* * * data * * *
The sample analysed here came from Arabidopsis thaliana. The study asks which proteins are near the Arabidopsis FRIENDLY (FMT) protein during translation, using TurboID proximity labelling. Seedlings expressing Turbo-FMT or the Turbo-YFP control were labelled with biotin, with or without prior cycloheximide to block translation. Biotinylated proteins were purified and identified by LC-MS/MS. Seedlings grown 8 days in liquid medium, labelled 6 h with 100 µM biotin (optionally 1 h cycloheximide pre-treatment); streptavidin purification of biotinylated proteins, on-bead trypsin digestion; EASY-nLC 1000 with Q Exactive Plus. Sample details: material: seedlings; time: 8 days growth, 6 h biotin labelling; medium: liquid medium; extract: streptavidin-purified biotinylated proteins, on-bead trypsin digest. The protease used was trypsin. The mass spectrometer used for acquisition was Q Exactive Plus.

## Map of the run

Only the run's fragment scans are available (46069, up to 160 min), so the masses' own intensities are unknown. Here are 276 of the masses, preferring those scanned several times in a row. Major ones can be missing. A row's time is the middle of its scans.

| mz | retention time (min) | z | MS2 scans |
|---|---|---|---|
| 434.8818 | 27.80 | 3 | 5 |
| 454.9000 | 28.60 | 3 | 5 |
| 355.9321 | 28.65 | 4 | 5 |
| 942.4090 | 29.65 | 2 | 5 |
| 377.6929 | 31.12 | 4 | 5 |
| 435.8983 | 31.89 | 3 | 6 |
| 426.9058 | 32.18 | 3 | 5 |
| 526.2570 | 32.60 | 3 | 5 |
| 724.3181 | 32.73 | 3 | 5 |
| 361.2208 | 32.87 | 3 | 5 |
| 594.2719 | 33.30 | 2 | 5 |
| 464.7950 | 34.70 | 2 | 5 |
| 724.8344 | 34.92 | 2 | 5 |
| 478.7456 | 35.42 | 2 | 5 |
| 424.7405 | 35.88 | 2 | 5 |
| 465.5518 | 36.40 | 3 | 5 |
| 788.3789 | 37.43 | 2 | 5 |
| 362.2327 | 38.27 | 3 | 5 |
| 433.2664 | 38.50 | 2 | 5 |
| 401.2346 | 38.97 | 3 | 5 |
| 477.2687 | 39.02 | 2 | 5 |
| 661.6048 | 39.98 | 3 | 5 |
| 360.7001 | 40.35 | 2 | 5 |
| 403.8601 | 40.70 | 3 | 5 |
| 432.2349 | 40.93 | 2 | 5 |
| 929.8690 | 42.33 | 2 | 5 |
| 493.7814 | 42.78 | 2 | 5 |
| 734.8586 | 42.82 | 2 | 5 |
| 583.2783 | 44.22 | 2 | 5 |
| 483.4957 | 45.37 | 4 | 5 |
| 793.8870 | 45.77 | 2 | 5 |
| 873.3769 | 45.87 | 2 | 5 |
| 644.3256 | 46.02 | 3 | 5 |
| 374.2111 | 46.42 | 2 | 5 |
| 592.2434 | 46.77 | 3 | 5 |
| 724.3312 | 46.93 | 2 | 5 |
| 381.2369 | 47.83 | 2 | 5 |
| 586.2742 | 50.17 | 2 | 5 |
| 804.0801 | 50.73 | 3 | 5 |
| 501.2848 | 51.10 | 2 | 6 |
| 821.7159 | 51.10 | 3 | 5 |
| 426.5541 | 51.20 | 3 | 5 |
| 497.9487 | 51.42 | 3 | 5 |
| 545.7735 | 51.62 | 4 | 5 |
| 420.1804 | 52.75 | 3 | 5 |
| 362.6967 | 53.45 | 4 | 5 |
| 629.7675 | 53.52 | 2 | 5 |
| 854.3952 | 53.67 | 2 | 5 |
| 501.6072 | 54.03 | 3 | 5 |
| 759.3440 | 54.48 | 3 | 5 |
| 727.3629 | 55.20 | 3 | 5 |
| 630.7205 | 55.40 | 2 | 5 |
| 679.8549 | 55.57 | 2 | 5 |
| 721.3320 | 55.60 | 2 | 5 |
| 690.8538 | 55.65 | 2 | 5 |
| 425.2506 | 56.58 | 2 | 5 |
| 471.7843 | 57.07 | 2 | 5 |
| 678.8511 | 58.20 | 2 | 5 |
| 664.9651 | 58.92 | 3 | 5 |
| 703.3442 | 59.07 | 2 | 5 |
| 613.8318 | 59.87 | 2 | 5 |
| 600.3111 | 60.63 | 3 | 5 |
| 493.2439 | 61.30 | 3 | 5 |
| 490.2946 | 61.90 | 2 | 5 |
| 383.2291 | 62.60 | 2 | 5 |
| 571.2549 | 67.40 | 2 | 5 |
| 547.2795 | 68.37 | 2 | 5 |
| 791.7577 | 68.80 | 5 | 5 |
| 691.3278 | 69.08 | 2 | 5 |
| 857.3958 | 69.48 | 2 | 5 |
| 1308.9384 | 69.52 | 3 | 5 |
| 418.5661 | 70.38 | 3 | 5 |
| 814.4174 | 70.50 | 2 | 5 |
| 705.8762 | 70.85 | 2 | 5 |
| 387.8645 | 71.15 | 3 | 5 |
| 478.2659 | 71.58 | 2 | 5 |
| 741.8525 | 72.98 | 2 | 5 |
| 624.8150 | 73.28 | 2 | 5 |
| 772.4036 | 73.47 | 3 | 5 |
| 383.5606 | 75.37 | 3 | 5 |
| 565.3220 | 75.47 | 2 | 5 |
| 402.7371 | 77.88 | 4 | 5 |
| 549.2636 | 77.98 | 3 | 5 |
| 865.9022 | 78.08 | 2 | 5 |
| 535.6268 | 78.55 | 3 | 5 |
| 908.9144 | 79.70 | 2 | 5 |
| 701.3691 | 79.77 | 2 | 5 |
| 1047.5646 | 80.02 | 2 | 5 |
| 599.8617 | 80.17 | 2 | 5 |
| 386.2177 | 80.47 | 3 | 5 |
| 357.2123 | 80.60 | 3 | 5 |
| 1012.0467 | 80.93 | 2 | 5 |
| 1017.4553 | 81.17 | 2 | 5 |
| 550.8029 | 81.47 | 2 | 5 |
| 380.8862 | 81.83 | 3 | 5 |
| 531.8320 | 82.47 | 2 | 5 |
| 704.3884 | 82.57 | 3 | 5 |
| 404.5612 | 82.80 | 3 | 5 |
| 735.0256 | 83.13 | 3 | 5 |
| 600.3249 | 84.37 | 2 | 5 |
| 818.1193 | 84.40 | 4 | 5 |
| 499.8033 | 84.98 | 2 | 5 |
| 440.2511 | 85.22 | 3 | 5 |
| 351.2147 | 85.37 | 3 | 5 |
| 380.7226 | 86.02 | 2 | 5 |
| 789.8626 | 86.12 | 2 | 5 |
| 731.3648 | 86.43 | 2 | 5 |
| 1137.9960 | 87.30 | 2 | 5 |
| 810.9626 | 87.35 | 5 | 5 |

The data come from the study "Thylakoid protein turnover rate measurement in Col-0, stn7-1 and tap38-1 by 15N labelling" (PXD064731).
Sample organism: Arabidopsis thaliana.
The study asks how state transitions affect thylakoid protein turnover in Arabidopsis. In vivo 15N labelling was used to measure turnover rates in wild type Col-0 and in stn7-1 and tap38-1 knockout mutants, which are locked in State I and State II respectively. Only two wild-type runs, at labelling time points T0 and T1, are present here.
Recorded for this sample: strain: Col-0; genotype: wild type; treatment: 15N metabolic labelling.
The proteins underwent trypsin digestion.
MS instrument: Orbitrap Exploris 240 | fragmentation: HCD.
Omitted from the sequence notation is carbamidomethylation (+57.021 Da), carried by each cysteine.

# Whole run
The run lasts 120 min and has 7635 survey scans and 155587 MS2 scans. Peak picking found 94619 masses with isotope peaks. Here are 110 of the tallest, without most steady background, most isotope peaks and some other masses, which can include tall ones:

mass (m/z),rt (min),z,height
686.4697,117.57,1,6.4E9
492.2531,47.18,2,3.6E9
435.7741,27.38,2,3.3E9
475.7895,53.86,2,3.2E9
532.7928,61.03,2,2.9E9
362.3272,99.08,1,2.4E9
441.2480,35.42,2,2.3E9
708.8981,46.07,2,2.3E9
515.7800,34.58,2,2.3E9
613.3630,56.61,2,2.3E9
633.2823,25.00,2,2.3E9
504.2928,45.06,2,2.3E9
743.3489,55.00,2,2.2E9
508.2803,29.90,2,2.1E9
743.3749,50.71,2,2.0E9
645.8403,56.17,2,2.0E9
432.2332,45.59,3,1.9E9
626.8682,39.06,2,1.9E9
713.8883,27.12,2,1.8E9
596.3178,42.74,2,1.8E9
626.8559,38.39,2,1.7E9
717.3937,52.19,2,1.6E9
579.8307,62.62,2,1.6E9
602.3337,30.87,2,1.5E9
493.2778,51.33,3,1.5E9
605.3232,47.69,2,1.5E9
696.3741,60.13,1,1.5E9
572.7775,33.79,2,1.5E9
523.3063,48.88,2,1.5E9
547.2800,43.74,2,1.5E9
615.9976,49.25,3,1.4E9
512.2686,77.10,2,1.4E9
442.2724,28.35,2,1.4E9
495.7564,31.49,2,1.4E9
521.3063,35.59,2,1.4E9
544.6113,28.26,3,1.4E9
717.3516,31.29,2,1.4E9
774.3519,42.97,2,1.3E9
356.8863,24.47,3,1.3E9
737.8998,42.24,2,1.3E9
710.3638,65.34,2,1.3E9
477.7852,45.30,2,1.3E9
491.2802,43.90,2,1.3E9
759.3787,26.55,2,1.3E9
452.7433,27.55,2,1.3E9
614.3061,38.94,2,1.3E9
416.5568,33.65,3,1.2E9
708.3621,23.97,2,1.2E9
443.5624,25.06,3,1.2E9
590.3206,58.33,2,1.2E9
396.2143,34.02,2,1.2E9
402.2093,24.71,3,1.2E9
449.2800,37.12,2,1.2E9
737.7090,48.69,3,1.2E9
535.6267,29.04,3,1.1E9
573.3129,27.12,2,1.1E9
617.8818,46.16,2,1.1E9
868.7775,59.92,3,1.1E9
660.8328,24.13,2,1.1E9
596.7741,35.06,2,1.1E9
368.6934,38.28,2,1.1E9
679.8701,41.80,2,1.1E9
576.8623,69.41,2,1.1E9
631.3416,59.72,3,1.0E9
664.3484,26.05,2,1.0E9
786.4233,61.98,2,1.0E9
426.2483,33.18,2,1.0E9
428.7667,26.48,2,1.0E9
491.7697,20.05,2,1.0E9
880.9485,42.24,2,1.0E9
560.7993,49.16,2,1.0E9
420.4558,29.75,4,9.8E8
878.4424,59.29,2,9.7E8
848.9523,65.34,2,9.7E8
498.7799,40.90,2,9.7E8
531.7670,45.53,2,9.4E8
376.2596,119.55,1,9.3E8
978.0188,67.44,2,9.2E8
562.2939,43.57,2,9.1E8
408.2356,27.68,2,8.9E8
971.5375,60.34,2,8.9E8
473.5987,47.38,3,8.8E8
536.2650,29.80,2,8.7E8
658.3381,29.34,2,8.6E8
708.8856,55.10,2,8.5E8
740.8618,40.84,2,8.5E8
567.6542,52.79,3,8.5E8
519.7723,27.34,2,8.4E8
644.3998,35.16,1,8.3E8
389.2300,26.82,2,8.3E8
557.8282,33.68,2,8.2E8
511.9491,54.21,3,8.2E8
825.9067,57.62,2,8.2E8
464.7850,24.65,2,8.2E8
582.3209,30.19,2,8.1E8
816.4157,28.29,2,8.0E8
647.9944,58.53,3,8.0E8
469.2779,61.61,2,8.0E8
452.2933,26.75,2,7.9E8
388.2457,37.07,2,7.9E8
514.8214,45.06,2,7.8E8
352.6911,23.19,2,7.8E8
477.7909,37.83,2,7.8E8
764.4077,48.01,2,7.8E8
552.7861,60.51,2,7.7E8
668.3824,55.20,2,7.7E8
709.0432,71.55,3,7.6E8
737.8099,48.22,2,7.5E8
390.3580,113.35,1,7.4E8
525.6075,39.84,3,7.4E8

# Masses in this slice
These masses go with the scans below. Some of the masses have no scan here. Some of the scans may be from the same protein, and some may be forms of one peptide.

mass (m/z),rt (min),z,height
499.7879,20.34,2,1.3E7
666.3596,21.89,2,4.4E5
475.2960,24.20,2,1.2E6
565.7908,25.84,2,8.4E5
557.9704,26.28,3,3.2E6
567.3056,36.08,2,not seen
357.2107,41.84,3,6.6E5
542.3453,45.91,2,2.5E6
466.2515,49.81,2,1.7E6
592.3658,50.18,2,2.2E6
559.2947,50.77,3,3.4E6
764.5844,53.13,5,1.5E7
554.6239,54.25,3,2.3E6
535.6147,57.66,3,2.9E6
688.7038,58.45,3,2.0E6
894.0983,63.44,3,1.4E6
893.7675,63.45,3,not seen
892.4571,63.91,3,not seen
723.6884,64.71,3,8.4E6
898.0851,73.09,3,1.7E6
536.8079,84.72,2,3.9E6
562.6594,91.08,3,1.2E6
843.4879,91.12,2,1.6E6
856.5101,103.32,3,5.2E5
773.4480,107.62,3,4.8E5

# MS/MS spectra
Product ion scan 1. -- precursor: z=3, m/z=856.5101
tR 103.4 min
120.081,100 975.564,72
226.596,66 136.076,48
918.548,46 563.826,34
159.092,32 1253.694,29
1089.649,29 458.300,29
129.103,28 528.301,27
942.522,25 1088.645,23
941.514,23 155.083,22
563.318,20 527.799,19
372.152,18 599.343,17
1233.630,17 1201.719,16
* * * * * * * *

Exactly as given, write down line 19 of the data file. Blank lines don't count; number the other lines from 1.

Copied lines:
| 478.7456 | 35.42 | 2 | 5 |